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Having only one other person in the room with you can actually be an advantage. You might have assumed more “brains” in the room would mean you’d be more likely to escape (surely someone in the room should be able to crack each code and solve each puzzle, right?), but when you’re playing an escape room the ability to get out of the room isn’t really what’s being challenged. It’s about whether you can get out within a certain amount of time. Playing with additional people generally means spending more time listening to opinions after each development in the game.

The more opposite you and your friend are, the better. Think yin and yang. Ideally you want to bring complementary skills rather than similar skills to the room. As long as the two of you can supply enough creativity and logic to successfully escape, working with only one other perspective should save you valuable time.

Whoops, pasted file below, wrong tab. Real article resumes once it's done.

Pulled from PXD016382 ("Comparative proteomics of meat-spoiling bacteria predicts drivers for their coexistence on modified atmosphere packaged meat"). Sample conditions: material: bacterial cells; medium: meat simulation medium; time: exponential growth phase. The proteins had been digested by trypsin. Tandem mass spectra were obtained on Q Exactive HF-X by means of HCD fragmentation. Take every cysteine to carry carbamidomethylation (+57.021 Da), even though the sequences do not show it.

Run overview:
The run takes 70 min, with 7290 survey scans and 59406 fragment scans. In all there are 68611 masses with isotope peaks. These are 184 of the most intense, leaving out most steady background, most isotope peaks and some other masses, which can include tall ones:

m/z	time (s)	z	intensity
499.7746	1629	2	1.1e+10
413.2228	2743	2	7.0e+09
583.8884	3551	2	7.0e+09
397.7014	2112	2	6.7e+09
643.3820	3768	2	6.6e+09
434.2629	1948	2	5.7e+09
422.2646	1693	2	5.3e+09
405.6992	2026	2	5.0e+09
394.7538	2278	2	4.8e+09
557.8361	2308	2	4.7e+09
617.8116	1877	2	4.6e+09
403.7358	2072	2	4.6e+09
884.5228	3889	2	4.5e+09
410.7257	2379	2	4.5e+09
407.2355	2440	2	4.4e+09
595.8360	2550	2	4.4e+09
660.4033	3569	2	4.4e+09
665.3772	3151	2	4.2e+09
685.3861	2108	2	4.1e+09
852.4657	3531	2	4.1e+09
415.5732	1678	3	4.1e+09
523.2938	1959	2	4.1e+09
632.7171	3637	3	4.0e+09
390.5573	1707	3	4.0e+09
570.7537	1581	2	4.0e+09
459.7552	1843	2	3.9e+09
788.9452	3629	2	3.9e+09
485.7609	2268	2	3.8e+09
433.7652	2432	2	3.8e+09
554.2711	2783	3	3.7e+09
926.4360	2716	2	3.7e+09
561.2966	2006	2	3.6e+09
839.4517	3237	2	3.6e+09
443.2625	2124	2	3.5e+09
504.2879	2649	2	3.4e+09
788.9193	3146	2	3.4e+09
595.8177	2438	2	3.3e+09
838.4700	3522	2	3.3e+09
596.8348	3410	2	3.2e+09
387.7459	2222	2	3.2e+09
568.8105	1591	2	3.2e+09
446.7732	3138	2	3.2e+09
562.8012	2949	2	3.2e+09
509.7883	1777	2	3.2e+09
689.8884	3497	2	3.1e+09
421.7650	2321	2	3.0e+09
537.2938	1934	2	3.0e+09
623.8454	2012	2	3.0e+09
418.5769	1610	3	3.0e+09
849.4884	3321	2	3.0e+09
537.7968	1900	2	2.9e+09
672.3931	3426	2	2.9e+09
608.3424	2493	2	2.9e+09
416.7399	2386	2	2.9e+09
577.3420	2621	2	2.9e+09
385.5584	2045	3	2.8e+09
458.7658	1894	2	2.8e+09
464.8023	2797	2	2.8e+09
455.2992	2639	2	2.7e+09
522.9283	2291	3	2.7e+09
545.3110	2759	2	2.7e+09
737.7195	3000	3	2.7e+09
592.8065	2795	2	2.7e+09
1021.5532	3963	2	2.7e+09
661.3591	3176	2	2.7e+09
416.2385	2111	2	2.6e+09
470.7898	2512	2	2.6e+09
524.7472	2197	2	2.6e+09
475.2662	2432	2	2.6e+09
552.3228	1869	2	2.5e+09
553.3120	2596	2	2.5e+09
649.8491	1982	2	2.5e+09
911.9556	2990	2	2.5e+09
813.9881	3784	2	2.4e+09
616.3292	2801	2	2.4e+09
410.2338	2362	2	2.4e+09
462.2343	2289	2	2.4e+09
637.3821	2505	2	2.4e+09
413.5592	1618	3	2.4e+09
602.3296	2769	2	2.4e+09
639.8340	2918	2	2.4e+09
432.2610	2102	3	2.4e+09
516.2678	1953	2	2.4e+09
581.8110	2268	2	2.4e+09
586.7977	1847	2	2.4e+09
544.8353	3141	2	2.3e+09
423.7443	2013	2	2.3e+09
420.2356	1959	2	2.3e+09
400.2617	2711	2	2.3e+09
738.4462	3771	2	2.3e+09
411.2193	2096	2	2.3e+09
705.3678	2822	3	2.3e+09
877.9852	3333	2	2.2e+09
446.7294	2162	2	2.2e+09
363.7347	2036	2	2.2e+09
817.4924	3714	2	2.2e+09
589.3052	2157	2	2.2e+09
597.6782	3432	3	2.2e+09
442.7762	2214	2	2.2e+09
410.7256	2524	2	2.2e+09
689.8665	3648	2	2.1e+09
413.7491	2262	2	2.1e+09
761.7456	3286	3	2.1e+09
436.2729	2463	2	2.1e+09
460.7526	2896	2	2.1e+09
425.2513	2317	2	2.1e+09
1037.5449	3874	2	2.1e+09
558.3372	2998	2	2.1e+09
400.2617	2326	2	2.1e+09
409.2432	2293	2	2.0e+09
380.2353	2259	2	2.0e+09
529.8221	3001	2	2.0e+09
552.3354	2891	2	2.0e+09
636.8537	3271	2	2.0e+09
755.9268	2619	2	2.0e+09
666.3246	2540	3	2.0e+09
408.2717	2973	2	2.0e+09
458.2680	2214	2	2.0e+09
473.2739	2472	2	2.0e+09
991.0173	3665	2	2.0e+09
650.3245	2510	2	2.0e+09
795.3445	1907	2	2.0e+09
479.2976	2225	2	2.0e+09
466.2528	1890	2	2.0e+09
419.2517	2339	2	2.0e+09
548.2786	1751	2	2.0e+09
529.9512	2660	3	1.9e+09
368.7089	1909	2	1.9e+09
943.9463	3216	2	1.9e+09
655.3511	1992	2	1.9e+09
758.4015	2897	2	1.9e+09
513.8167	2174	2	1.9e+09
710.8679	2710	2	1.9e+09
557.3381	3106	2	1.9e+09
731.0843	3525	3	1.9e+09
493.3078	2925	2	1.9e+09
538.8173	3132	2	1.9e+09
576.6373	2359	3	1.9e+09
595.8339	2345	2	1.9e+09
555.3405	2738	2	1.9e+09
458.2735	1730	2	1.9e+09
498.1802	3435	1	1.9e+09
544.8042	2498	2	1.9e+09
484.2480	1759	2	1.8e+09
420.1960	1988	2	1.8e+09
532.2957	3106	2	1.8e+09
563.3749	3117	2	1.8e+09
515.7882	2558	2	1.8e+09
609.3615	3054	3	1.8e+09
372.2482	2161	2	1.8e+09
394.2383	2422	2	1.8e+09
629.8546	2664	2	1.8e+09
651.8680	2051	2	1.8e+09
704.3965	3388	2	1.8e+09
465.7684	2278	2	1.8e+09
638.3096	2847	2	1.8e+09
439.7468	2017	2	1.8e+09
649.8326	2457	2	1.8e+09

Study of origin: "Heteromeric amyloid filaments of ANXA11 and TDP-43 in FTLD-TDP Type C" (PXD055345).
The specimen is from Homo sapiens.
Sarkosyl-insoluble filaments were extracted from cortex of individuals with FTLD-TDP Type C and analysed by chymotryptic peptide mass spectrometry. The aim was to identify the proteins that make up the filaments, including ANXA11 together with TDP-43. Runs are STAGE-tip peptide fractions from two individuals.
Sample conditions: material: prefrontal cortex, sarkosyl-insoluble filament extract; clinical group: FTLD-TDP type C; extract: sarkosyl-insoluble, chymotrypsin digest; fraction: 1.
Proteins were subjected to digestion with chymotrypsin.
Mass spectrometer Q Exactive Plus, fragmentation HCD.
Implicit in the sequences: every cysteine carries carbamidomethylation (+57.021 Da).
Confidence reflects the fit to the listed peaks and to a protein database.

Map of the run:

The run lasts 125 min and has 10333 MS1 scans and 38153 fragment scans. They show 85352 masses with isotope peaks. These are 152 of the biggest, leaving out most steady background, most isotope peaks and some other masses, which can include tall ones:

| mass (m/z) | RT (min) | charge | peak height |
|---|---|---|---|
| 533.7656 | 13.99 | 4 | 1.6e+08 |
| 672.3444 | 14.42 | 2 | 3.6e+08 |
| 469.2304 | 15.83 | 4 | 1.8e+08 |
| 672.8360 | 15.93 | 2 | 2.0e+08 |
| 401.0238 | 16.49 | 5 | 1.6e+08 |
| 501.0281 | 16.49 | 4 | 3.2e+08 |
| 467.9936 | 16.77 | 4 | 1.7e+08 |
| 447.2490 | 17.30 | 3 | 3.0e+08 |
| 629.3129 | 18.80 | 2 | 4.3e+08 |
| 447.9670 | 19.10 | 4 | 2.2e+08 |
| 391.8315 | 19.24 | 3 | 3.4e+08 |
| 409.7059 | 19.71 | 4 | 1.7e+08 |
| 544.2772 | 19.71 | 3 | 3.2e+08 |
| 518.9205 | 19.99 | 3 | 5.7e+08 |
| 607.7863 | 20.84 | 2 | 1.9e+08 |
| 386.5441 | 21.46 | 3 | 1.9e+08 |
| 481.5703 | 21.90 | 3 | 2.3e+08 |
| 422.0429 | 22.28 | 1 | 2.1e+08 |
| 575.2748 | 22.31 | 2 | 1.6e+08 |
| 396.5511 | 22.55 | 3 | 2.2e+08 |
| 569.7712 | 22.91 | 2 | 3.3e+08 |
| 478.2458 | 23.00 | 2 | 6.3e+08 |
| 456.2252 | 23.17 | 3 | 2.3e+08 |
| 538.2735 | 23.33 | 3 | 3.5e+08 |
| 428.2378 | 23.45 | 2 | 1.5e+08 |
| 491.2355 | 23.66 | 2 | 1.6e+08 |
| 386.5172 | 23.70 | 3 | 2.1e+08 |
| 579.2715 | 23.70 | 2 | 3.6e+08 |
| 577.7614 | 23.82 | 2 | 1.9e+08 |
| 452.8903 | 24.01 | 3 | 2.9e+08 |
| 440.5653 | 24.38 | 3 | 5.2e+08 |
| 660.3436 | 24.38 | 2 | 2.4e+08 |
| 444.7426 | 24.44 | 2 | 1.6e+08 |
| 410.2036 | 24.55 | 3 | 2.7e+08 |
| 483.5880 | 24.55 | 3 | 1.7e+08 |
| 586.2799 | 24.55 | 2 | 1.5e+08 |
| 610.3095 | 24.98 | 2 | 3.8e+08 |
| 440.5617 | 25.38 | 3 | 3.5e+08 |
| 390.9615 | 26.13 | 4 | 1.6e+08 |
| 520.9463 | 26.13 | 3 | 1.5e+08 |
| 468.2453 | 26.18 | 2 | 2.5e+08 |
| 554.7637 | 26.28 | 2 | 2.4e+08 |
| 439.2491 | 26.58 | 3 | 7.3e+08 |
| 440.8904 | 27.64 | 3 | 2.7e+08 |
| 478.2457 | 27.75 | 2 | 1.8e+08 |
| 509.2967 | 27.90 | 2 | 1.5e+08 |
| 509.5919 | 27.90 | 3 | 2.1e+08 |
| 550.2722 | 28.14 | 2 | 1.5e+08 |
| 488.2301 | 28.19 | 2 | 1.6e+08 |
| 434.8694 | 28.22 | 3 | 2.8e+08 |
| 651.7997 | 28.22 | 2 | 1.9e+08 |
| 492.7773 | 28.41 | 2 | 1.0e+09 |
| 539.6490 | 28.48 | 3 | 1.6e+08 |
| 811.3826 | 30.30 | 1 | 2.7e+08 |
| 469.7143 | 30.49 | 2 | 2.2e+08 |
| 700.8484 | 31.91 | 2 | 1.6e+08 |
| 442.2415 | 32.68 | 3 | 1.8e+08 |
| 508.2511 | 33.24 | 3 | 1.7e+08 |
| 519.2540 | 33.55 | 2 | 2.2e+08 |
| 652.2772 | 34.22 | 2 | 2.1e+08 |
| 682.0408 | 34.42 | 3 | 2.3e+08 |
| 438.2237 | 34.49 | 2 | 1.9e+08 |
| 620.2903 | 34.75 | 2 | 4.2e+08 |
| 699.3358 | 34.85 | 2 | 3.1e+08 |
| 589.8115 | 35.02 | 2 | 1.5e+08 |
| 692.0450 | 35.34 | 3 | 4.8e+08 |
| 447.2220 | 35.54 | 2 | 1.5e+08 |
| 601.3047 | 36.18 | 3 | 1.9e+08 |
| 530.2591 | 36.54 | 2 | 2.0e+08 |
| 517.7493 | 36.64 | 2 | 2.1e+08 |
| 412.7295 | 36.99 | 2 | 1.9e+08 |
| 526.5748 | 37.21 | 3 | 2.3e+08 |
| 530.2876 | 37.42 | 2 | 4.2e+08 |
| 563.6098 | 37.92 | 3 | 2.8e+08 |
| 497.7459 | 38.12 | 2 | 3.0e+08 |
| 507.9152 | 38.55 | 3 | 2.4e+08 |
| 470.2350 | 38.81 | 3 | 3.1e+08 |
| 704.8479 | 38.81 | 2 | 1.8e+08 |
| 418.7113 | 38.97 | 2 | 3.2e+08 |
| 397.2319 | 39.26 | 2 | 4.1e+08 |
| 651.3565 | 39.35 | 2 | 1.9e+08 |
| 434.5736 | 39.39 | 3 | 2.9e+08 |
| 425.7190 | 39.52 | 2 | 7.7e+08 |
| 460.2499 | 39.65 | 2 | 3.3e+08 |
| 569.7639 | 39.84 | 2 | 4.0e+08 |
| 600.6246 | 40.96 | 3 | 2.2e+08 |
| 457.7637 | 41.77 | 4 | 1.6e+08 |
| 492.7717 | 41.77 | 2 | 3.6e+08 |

You’ll see a side to your friend that you’ve never seen. When it’s just the two of you, concealing how you handle pressure isn’t really an option. You may enter the room thinking your easy-going friend won’t feel the time crunch as much as you will, only to discover he or she is more affected by the clock’s ominous countdown.

The mood in the room will be whatever you make it. If you both want to be super serious, be super serious. If you both prefer to laugh or be silly in the room, go ahead. There won’t be anyone else in the room who you risk offending by making the experience less realistic.

You’ll walk out of the room together already planning your next escapeOne escape isn’t going to be enough. You’re going to want to test whether this was some awesome fluke or –better yet– something that you can experience together whenever you want.